8. Winter Sports Gear
    • Hold off on gifts for winter sports enthusiasts until the New Year. Snowboards, skis, ice skates, goggles, hockey gear and more will be marked down at least 10% to 20% in January, according to DealNews. If you can wait a bit longer, expect even deeper discounts during clearance sales in February and March when the winter sports season winds down.
  9. Jewelry
    • A new piece of jewelry ranks high on many holiday wish lists. But high demand often means higher prices, so you may want to give your sweetheart a rain check and wait until after Valentine’s Day to buy that pearl necklace or those diamond earrings. You can save 15% to 25% on jewelry during post-Valentine’s Day sales, says Howard Schaffer of deal site Offers.com.
  10. Luggage
    • If you need to replace a beat-up roll-on that’s been tossed around too many times by airline baggage handlers, March is the best time to buy luggage. Retailers mark down luggage because sales have slowed after the busy holiday travel season and haven’t picked up yet for summer travel, according to Deals2Buy.com, a deals and coupons website. Look for discounts ranging from 20% to 70%.
  11. Mattresses
    • You probably don’t expect Santa to shove a mattress down your chimney. But if you were thinking about giving your holiday guests something more comfortable than a futon to sleep on, you might want to reconsider buying a mattress during November or December. You’ll save as much as 70% by waiting until Memorial Day sales in May to buy a mattress. In the meantime, promise your guests a plush mattress next year and hope they don’t mind sleeping on the couch this year.
  12. Perfume
    • Perfume sales often peak around Christmas and Valentine’s Day. So retailers tend to discount perfume heavily after these holidays have passed. FreeShipping.org founder Luke Knowles says consumers can expect prices on perfume to be slashed by as much as 50% in late February and March, with the best sales at websites dedicated to perfume.
  13. Tools
    • Tools typically are discounted during Black Friday sales. But wait to buy a new drill, wrench set or tool chest around Father’s Day instead. You’ll save 5% to 15% more on tools in June when retailers have sales on gifts for dads, says Offers.com’s Schaffer.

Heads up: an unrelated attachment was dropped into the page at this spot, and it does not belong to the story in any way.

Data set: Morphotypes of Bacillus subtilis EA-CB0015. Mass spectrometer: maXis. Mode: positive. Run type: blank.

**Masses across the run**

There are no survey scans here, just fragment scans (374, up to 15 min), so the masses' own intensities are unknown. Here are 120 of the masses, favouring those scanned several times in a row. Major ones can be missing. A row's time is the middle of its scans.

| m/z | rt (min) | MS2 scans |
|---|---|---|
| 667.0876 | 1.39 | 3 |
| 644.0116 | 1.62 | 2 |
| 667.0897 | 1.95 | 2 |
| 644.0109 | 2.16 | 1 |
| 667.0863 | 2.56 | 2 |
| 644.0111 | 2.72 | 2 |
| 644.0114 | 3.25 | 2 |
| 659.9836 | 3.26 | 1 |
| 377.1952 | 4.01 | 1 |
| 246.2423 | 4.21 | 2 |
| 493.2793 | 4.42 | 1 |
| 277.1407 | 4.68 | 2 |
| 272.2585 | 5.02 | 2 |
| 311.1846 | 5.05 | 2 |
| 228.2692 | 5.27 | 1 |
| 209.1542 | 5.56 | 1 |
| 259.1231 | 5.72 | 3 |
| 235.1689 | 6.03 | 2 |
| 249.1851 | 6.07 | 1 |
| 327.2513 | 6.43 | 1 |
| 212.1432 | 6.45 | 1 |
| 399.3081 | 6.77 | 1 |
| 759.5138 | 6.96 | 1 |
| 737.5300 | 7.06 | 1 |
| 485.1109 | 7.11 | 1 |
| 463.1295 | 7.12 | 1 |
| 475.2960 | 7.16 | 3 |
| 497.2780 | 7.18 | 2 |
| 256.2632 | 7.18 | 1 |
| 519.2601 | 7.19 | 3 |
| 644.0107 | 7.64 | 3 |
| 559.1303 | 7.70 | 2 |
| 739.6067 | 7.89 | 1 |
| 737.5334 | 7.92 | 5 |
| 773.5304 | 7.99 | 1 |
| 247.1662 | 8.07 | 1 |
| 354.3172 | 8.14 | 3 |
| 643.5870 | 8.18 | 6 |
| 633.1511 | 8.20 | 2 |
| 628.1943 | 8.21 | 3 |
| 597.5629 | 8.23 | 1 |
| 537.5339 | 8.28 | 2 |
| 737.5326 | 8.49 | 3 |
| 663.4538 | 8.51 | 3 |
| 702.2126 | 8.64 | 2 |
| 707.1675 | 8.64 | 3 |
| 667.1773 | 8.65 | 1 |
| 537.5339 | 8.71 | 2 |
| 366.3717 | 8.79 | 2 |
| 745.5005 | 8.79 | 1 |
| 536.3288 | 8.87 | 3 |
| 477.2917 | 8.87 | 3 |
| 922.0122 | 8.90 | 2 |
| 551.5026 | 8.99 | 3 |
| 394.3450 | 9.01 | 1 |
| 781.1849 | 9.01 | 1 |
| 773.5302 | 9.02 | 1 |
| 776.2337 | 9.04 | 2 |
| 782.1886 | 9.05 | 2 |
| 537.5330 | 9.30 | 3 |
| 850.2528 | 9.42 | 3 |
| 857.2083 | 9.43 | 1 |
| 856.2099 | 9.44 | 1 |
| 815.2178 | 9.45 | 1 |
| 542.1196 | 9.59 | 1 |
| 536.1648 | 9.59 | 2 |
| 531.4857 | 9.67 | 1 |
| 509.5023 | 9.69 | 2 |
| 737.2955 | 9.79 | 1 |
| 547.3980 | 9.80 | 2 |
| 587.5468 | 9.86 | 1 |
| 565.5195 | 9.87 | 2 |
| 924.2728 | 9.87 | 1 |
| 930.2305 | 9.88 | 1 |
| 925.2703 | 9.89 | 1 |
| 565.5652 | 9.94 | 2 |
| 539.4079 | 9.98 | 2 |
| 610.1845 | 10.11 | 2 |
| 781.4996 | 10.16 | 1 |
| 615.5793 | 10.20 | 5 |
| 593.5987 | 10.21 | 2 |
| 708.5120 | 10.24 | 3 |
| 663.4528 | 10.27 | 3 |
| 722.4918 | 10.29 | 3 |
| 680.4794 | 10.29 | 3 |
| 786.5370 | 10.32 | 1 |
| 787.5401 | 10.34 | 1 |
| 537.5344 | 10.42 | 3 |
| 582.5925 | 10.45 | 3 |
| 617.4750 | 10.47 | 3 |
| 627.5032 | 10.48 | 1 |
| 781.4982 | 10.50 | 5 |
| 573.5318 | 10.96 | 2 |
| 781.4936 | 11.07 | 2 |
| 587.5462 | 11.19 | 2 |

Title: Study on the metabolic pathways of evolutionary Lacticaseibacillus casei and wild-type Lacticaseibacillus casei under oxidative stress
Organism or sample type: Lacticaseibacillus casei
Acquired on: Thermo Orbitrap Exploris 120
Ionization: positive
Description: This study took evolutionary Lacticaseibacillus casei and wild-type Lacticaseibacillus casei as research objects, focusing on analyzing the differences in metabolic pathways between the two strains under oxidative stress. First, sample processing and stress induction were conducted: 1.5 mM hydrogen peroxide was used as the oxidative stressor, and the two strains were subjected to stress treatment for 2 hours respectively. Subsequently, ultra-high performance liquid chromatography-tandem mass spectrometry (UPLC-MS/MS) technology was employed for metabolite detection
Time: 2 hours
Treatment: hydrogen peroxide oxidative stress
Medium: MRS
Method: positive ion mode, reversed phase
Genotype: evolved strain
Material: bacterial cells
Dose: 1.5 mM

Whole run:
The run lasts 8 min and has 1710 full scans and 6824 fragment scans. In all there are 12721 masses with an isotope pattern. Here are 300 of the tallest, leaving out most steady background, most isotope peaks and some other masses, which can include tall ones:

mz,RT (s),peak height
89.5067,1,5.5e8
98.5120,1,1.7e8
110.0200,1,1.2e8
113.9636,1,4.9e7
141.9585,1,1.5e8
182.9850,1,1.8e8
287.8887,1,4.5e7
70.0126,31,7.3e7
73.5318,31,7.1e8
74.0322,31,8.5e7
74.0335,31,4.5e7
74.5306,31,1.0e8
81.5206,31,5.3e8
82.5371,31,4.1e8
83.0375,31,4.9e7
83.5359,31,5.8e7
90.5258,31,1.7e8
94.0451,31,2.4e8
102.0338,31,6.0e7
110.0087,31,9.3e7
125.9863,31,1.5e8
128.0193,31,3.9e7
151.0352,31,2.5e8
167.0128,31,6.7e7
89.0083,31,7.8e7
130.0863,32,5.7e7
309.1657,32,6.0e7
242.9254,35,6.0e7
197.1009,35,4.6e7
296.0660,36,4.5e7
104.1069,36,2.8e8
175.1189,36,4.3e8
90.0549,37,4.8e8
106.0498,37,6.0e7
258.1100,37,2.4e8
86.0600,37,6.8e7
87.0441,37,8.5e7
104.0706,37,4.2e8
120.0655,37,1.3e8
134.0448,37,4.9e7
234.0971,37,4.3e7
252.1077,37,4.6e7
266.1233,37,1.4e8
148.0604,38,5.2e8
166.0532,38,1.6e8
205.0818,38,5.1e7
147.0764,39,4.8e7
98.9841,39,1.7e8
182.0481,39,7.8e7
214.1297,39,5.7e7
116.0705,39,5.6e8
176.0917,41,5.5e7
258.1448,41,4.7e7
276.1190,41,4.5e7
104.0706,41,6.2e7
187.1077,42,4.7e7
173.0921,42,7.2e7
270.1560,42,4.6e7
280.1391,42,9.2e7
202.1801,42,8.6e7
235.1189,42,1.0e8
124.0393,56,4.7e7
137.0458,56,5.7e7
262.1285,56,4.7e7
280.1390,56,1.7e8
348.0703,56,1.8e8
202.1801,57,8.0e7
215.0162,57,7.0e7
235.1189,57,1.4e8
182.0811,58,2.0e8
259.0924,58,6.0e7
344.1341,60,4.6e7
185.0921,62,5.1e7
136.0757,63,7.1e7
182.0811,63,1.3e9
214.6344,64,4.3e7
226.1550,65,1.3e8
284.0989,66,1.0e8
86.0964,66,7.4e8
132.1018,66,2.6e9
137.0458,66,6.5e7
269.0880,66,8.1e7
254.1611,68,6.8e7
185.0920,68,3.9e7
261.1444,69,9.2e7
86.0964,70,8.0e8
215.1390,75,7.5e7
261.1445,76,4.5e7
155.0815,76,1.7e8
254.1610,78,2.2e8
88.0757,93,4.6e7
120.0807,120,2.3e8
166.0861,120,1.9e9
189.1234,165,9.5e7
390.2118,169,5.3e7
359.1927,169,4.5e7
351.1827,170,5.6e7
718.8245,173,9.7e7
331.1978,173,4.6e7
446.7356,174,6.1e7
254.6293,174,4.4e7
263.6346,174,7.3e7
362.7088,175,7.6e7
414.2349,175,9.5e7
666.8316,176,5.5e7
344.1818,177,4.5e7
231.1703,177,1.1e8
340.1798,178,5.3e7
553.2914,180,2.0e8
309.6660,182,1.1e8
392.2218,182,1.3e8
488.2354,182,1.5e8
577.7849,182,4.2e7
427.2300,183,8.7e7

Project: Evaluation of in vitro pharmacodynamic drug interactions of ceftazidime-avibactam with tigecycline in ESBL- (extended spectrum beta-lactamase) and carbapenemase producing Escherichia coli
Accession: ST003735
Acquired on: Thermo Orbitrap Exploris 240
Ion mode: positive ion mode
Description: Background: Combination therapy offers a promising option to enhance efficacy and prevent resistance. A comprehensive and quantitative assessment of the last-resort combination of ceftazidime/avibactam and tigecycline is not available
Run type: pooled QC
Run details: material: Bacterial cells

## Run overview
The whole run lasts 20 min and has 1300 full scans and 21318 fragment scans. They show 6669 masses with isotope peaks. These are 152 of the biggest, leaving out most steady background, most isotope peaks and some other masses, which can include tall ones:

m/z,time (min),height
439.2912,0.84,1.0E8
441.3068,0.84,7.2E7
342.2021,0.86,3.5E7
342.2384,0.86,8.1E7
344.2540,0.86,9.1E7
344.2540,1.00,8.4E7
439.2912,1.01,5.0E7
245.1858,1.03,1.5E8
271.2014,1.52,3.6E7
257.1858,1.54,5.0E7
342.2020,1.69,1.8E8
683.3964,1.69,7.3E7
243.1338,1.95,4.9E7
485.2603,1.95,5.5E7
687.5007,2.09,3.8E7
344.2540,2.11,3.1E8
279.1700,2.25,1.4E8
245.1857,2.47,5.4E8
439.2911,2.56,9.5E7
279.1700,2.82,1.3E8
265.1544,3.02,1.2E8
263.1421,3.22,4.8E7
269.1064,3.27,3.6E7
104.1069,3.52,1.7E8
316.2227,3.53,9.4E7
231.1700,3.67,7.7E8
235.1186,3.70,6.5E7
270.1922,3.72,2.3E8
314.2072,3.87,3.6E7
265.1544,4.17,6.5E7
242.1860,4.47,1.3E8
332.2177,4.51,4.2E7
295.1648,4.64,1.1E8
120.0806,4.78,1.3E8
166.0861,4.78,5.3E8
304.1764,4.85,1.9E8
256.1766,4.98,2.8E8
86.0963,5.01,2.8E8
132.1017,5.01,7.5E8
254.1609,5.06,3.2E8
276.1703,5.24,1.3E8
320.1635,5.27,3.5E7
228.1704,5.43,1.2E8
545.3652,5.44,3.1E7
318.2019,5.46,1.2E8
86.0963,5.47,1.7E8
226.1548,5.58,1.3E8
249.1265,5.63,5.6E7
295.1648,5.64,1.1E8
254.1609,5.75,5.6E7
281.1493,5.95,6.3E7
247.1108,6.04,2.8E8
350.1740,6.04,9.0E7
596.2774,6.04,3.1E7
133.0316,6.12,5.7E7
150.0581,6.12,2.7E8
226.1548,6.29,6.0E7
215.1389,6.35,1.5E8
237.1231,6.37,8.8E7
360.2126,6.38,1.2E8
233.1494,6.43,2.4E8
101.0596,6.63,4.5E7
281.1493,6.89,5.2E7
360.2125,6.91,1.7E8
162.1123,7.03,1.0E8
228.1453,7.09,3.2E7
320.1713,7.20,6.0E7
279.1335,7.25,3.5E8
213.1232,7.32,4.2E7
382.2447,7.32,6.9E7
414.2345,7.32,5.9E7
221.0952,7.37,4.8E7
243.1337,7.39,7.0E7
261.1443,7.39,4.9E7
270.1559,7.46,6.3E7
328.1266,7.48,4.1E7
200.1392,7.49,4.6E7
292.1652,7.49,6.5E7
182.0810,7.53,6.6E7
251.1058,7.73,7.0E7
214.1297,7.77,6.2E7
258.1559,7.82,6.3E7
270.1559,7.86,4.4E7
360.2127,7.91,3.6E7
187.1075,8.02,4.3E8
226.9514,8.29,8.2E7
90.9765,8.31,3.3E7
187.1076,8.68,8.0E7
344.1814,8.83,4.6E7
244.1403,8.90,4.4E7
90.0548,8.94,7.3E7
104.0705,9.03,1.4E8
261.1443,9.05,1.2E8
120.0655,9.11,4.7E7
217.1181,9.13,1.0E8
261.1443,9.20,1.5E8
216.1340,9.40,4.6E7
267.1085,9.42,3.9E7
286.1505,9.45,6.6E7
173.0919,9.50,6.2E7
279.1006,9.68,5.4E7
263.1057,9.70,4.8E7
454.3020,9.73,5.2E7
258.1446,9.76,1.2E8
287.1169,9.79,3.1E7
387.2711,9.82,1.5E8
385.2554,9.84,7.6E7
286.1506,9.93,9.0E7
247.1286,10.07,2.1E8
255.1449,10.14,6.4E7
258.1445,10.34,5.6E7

14. Winter Apparel
    • Retailers will offer discounts on coats, sweaters and other cold-weather clothing during Black Friday and Cyber Monday sales. However, the deals will be even better in January when stores have clearance sales on winter apparel to make room for spring clothing. You can expect to see markdowns of at least 75%.
  15. Holiday Decorations
    • Resist the urge to buy new holiday decorations before Christmas because you can get them at bottom-of-the-barrel prices in January, according to Glaser of DealNews.com. Retailers typically mark down ornaments, garlands, artificial trees and décor as much as 90% after December 25. If you don’t mind the red-and-green theme or chocolates shaped like a wreath, you can also load up on deeply discounted edible holiday treats in January. Buy durable decorations that will last in storage until next year.

Tips for Smart Holiday Giving

A lot of good causes will be vying for your charitable dollars this holiday season, said Ines Novacic on CBSNews.com. But with more than 1 million charities throughout the U.S., “knowing which cause to donate to can get tricky.” The first question donors should ask themselves about their charity of choice is this: “Is it going to put the majority of my contribution toward programs and services?” Charity Navigator, which provides ratings for approximately 8,000 U.S.-based charities, “says at least half of a charity’s budget should go toward its programs, and no more than 20 percent should go toward fundraising and marketing costs.”

Try to avoid “knee-jerk” giving, like in response to a phone or email solicitation, said Kerri Anne Renzulli on Money.com. Your money will go further if you give directly to an organization rather than through a third party. Telemarketer fees, for example, eat up an average of two-thirds of the money raised, while crowdfunding sites often charge a 5 percent fee on each donation. Some people give small amounts to lots of charities “in the hopes of spreading love,” but you should avoid this route too. Because of administrative costs, “the $3 it might cost a charity to handle a donation, for example, is only 3 percent of a $100 donation—but 30 percent of a $10 gift.” Finally, make sure you “look past the name.” The organization’s mission might not be what you think it is.